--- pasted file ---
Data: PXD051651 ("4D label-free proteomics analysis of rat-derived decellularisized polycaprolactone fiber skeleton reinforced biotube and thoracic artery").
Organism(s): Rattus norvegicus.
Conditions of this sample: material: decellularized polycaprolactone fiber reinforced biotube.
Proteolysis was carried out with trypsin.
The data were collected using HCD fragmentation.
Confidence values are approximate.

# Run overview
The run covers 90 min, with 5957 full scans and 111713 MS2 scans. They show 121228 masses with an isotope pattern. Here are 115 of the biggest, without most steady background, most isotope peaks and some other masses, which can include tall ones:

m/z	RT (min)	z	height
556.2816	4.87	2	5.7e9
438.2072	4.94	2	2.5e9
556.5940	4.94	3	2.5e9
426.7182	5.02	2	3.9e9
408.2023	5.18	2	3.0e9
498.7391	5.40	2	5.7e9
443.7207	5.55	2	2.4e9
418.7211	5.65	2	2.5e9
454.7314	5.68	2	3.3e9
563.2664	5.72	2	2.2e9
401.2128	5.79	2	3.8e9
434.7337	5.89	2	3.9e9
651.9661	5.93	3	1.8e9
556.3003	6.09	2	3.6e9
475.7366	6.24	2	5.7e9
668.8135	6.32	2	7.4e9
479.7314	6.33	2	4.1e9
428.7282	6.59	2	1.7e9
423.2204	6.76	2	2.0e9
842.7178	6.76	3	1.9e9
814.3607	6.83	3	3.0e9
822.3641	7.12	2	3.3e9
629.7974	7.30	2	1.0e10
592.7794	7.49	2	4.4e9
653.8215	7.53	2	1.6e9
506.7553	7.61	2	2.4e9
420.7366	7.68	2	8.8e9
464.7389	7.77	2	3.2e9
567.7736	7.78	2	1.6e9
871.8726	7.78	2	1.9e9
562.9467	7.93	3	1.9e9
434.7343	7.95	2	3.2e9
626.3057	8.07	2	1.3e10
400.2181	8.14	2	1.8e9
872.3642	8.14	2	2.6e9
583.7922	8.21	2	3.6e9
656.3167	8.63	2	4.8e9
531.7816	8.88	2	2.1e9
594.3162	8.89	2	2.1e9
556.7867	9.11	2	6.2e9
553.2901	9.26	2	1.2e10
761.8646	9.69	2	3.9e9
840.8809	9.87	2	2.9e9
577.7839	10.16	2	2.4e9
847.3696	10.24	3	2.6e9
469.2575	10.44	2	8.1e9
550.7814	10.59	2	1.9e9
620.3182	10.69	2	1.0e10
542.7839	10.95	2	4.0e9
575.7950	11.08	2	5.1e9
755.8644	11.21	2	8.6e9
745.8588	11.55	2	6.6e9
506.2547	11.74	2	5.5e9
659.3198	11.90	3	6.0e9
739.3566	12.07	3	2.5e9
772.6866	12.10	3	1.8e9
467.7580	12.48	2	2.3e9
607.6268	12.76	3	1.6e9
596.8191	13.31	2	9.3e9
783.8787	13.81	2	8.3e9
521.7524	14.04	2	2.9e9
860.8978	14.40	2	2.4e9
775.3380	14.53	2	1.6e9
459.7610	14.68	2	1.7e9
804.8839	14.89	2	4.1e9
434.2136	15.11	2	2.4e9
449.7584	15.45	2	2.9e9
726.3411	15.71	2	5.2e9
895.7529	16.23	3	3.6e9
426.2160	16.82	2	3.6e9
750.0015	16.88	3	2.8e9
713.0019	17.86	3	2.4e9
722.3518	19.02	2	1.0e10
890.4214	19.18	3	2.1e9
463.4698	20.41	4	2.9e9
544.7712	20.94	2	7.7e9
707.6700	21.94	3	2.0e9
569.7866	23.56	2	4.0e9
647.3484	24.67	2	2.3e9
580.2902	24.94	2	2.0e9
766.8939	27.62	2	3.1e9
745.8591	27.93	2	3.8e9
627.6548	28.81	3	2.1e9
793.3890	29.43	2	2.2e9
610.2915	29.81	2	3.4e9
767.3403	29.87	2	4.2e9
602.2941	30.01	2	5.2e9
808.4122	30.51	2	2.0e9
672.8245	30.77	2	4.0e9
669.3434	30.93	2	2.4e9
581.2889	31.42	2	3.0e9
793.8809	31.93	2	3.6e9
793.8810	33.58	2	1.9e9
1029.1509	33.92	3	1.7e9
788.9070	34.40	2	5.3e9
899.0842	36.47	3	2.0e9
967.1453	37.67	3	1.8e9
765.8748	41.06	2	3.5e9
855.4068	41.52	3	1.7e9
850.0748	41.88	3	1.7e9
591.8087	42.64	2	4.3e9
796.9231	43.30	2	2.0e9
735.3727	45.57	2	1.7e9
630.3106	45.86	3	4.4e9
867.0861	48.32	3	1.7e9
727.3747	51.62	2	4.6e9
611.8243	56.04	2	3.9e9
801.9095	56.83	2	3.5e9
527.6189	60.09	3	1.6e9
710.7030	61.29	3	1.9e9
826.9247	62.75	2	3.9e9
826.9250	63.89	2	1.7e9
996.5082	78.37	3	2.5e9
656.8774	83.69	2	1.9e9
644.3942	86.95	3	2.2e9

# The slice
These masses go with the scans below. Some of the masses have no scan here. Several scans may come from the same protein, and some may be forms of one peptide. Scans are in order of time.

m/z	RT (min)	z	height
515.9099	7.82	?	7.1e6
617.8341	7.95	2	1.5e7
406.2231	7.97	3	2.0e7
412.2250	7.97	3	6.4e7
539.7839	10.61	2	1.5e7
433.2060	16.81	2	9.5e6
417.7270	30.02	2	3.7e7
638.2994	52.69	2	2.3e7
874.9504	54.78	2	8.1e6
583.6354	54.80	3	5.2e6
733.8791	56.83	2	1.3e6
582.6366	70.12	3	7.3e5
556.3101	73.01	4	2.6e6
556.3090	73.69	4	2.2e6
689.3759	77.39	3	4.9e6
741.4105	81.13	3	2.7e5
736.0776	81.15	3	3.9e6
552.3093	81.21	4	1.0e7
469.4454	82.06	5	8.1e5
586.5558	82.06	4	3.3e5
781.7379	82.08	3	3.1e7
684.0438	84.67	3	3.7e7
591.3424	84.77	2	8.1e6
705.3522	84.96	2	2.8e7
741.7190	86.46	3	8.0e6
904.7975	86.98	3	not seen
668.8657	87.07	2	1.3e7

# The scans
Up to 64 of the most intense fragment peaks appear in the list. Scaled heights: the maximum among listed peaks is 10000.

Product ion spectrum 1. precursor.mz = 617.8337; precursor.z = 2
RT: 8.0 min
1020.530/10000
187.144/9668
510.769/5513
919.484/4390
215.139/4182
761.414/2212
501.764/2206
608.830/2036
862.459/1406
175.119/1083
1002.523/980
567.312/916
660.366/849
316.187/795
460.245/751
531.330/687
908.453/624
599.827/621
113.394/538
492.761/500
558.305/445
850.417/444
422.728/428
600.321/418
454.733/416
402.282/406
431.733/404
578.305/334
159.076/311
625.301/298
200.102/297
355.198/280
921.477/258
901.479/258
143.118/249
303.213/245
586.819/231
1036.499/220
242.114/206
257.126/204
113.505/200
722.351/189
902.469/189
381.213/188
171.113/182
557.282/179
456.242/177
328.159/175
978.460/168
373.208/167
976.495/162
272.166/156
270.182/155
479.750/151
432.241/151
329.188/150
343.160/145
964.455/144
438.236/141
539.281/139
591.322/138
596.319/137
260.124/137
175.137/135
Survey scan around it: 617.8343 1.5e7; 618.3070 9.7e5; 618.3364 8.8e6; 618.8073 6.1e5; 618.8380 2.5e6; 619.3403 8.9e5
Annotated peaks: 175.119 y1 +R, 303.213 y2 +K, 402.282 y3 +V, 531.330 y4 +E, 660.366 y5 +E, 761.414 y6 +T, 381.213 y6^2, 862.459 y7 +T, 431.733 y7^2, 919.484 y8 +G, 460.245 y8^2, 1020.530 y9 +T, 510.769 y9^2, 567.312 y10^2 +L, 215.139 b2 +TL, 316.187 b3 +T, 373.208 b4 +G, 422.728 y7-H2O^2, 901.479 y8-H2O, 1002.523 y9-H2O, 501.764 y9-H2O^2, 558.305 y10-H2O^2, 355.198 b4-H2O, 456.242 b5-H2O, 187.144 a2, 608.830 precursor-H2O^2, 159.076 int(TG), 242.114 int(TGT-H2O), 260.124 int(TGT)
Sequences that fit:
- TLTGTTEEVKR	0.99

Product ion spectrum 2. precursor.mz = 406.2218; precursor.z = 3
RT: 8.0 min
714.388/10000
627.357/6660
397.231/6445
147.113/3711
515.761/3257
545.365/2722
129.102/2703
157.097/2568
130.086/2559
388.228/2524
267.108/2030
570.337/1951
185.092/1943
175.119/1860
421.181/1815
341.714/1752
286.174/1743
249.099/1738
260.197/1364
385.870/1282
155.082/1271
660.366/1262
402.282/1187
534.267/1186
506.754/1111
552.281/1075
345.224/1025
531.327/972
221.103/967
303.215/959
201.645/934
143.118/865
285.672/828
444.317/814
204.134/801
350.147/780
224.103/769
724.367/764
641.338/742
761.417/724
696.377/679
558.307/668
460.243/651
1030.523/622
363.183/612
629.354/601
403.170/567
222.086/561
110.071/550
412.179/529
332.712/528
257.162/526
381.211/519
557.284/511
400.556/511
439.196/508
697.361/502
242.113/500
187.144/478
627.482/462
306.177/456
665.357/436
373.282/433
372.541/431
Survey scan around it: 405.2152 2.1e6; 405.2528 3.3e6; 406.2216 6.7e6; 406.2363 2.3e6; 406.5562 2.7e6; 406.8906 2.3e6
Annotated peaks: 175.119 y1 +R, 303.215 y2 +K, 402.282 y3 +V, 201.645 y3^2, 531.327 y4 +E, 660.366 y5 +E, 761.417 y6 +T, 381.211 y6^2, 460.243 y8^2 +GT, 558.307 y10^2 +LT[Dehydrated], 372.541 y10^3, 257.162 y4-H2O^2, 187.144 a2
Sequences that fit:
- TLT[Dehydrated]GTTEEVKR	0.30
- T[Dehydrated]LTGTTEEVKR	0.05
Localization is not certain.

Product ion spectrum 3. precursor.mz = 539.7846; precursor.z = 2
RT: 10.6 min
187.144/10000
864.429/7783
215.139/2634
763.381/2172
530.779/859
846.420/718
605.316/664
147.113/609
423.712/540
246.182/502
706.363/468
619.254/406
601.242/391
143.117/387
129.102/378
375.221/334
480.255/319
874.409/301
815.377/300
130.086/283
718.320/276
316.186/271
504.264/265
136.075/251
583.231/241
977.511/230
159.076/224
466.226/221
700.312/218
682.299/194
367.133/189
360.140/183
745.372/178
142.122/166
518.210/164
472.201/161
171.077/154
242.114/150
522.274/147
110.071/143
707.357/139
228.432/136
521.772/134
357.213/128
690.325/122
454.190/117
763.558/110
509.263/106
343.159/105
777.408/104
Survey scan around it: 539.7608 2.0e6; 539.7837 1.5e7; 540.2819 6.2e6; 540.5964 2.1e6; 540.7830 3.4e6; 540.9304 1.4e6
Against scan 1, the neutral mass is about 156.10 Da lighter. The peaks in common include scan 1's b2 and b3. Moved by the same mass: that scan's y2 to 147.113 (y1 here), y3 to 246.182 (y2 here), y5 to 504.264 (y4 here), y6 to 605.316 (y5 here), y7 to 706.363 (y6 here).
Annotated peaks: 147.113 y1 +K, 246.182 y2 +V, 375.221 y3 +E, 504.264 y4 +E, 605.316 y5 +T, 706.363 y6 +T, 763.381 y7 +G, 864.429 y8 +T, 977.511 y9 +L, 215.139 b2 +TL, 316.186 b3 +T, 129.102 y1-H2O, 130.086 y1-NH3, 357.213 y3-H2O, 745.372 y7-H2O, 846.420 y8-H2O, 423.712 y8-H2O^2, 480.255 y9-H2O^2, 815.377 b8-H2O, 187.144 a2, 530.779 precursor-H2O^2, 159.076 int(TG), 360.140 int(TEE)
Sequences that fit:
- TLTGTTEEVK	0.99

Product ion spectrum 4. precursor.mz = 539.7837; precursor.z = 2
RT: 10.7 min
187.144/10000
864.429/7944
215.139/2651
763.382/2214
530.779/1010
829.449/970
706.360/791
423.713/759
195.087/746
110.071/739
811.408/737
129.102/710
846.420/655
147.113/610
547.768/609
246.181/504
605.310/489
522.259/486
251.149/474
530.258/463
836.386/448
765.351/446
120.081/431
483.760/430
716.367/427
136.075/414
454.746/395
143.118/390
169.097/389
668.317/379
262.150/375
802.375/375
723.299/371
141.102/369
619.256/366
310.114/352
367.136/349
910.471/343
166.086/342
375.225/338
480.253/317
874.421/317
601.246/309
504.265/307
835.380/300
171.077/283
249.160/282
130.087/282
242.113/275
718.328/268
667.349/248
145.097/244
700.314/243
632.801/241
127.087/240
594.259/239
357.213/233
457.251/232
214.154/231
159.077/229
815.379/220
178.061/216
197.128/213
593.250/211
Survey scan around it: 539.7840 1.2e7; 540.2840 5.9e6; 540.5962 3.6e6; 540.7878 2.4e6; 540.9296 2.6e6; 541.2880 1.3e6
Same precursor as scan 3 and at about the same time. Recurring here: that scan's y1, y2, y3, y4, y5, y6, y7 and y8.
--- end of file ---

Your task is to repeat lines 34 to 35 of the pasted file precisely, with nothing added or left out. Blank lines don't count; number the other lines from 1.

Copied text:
653.8215	7.53	2	1.6e9
506.7553	7.61	2	2.4e9